Osteocalcin levels decline with age, one of many age-related changes in production of specific proteins. Researchers here demonstrate that introducing additional osteocalcin restores age-related loss of exercise capacity in mice. This is yet another possibility to add to the list of potential gene therapies that might be developed to offset some of the changes that occur with aging, though as for all such alterations, it doesn't address root causes. Though not mapped at the present time, the view of aging as damage accumulation expects there to be a chain of cause and effect leading from increased cell and tissue damage at the root of aging to a series of consequent changes that leads to a reduction in the gene expression of ostoeclastin.
When we exercise, our bones produce a hormone called osteocalcin that increases muscle performance. Osteocalcin naturally declines in humans as we age, beginning in women at age 30 and in men at age 50. During exercise in mice and humans, the levels of osteocalcin in the blood increase depending on how old the organism is. The researchers observed that in 3-month-old adult mice, osteocalcin levels spiked approximately four times the amount that the levels in 12-month-old mice did when the rodents ran for 40 minutes on a treadmill. The 3-month-old mice could run for about 1,200 meters before becoming exhausted, while the 12-month-old mice could only run half of that distance.
To investigate whether osteocalcin levels were affecting exercise performance, researchers tested mice genetically engineered so the hormone couldn't signal properly in their muscles. Without osteocalcin muscle signaling, the mice ran 20%-30% less time and distance than their healthy counterparts before reaching exhaustion. Surprisingly, when healthy mice that were 12 and 15 months old - whose osteocalcin levels had naturally decreased with age - were injected with osteocalcin, their running performance matched that of the healthy 3-month-old mice. The older mice were able to run about 1,200 meters before becoming exhausted. "It was extremely surprising that a single injection of osteocalcin in a 12-month-old mouse could completely restore its muscle function to that of a 3-month-old mouse."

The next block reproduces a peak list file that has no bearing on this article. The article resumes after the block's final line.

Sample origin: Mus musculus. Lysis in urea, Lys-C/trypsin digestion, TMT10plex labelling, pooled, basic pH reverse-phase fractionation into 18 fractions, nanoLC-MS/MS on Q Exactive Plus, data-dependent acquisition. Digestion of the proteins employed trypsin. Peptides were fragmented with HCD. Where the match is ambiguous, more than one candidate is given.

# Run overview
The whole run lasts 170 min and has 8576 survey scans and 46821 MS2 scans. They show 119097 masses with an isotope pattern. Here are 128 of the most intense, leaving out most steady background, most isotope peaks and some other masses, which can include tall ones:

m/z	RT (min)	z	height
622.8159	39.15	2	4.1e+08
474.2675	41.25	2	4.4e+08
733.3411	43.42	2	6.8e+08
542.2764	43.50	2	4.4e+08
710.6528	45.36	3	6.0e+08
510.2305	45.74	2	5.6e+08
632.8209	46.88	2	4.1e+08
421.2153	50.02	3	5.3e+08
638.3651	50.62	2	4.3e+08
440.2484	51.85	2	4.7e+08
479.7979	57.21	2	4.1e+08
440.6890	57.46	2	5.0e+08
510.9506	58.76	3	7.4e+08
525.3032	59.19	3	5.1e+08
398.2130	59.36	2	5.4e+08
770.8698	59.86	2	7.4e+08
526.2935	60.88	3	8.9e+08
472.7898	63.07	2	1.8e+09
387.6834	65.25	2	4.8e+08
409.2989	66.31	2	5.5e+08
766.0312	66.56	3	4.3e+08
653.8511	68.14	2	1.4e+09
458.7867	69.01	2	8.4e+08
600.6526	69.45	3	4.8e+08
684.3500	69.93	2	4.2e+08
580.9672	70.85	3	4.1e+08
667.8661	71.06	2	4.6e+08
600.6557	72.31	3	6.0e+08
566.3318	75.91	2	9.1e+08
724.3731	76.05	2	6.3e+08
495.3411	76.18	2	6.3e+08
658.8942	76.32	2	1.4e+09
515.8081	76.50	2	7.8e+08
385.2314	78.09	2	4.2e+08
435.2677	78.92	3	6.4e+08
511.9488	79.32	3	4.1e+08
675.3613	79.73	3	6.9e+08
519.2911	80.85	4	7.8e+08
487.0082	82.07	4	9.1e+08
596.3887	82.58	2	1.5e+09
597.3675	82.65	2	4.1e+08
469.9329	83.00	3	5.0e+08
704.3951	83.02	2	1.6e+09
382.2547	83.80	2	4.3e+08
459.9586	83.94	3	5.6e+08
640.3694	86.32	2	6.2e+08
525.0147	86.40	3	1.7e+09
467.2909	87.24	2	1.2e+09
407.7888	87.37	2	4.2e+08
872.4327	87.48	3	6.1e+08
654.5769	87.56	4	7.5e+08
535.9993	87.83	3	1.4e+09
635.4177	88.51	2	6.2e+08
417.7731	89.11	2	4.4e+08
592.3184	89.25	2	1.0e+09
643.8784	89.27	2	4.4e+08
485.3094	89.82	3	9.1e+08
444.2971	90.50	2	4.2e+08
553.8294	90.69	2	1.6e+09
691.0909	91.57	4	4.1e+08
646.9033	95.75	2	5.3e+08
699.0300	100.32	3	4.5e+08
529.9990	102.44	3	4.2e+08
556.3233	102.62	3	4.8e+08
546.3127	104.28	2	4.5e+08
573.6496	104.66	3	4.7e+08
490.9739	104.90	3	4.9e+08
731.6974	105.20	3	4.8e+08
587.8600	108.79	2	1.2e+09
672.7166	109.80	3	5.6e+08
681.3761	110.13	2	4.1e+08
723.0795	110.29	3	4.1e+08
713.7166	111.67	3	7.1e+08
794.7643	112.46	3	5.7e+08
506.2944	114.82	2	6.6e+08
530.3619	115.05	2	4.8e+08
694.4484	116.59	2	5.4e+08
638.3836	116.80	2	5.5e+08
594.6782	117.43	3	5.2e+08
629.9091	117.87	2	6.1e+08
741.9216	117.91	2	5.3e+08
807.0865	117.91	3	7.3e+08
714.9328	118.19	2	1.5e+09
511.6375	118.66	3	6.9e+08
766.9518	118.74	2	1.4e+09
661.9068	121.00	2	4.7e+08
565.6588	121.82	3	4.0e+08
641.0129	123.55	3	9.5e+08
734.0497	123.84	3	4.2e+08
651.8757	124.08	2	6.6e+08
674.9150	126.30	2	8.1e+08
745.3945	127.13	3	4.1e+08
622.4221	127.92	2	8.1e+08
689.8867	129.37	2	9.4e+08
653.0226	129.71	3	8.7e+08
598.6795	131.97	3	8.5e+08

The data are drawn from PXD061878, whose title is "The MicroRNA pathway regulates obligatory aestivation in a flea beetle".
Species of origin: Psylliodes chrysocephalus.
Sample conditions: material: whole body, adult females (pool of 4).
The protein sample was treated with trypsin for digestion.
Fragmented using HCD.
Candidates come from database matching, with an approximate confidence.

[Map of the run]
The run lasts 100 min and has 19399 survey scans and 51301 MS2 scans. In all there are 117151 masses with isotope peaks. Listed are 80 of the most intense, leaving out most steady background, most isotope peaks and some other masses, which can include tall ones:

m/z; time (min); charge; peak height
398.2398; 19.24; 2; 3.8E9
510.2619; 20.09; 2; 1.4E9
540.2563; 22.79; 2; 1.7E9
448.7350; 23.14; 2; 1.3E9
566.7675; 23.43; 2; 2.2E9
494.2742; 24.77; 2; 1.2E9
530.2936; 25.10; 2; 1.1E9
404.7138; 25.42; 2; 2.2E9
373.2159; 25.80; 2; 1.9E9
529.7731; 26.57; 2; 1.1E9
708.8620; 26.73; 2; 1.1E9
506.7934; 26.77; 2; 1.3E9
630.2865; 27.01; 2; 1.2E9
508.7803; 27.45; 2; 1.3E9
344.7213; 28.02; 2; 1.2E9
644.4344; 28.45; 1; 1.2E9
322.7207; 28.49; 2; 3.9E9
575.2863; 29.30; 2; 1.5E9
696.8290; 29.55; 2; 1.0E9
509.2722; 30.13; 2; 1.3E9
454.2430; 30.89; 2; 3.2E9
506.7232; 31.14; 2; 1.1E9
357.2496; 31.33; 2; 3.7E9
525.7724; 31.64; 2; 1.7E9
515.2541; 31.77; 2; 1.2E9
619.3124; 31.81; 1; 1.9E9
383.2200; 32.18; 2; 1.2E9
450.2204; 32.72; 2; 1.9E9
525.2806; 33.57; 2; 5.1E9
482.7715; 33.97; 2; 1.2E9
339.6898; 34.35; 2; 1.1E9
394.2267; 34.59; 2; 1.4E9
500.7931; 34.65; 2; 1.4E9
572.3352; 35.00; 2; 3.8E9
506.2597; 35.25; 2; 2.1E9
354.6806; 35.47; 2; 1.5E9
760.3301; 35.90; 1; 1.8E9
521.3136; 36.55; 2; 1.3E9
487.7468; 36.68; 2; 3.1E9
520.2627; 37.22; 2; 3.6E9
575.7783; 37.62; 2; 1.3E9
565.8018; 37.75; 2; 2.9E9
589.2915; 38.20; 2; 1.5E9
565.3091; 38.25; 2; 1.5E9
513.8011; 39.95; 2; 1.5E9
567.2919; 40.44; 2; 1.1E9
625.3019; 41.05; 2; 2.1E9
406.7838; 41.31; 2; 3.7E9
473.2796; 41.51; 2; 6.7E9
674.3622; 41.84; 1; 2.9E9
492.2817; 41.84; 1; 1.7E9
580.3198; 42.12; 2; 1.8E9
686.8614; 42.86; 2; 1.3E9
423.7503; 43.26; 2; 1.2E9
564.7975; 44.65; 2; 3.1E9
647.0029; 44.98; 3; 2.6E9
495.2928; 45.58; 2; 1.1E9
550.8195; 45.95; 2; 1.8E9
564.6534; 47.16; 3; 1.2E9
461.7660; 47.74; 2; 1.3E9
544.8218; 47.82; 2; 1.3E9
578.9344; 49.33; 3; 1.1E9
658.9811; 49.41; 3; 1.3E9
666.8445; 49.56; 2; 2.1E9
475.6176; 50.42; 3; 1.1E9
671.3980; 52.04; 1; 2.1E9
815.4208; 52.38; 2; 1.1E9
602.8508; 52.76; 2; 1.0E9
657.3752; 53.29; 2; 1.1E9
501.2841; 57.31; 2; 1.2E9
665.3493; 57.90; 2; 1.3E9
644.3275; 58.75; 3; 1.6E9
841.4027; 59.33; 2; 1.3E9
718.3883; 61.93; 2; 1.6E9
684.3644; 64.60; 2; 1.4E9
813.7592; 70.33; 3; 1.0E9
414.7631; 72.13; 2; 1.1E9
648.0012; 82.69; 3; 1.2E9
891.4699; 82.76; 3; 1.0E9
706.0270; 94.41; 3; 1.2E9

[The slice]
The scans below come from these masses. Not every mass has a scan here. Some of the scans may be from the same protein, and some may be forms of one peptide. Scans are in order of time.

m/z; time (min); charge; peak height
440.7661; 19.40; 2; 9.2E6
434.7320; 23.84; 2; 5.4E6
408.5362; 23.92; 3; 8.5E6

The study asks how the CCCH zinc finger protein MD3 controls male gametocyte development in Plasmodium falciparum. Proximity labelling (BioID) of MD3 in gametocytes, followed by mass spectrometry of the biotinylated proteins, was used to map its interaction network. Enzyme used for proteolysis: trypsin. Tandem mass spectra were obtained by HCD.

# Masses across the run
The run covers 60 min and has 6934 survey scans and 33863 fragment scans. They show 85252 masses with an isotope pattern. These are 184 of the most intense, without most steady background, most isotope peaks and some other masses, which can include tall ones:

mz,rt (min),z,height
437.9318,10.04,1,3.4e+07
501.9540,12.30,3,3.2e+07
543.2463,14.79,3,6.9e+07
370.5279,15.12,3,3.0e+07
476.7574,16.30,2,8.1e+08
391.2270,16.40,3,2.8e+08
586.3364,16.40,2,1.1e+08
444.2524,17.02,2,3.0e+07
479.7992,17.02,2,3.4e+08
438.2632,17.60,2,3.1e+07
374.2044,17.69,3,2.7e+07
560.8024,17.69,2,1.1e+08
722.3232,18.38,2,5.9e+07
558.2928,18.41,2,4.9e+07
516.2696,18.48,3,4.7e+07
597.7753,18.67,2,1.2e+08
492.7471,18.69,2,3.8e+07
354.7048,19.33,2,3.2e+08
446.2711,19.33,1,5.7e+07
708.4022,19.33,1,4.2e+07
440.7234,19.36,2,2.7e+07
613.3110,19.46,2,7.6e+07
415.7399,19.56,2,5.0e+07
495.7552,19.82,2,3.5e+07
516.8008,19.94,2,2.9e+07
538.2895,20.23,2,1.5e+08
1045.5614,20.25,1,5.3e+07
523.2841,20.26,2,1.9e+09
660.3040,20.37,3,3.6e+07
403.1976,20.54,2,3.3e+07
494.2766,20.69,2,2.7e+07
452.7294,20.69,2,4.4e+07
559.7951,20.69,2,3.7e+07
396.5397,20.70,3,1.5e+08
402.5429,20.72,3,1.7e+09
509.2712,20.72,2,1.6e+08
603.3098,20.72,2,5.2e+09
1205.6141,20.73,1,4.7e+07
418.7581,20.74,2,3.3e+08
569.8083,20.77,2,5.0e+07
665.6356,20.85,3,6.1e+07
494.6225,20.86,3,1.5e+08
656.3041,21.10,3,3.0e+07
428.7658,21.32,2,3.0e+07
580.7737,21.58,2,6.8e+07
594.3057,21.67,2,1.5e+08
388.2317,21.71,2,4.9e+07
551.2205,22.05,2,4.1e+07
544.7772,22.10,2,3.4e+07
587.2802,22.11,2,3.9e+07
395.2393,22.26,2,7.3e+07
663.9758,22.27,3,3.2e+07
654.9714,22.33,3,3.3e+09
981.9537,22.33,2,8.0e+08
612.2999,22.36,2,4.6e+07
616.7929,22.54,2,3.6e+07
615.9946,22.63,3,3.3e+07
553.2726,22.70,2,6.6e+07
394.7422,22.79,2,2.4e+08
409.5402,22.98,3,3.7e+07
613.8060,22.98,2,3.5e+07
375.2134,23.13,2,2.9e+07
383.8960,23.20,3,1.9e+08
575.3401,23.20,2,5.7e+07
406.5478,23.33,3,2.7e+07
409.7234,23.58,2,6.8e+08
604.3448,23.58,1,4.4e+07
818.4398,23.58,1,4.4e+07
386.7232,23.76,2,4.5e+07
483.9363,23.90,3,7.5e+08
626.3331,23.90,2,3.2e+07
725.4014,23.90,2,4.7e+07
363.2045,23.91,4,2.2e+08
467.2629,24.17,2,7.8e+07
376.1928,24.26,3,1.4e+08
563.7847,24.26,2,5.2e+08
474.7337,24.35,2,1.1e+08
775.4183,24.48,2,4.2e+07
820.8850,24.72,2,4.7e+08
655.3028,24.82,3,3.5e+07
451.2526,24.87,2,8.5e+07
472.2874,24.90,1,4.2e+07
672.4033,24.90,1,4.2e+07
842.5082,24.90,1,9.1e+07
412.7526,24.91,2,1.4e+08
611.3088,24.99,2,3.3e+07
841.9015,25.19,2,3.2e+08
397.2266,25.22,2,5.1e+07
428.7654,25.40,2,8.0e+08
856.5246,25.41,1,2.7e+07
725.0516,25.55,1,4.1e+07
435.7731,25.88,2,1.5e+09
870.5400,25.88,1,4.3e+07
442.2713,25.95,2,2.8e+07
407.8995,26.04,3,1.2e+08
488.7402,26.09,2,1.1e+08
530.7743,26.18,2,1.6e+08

To determine the cellular mechanisms behind osteocalcin's effects, the team measured levels of glycogen, glucose, and acylcarnitines (an indicator of fatty-acid use) in mice with and without osteocalcin. The researchers determined that the hormone helps muscle fibers uptake and catabolize glucose and fatty acids as nutrients during exercise. "It's never been shown before that bone actually influences muscle in any way. Osteocalcin is not the only hormone responsible for adaptation to exercise in mice and humans, but it is the only known bone-derived hormone that increases exercise capacity. This may be one way to treat age-related decline in muscle function in humans."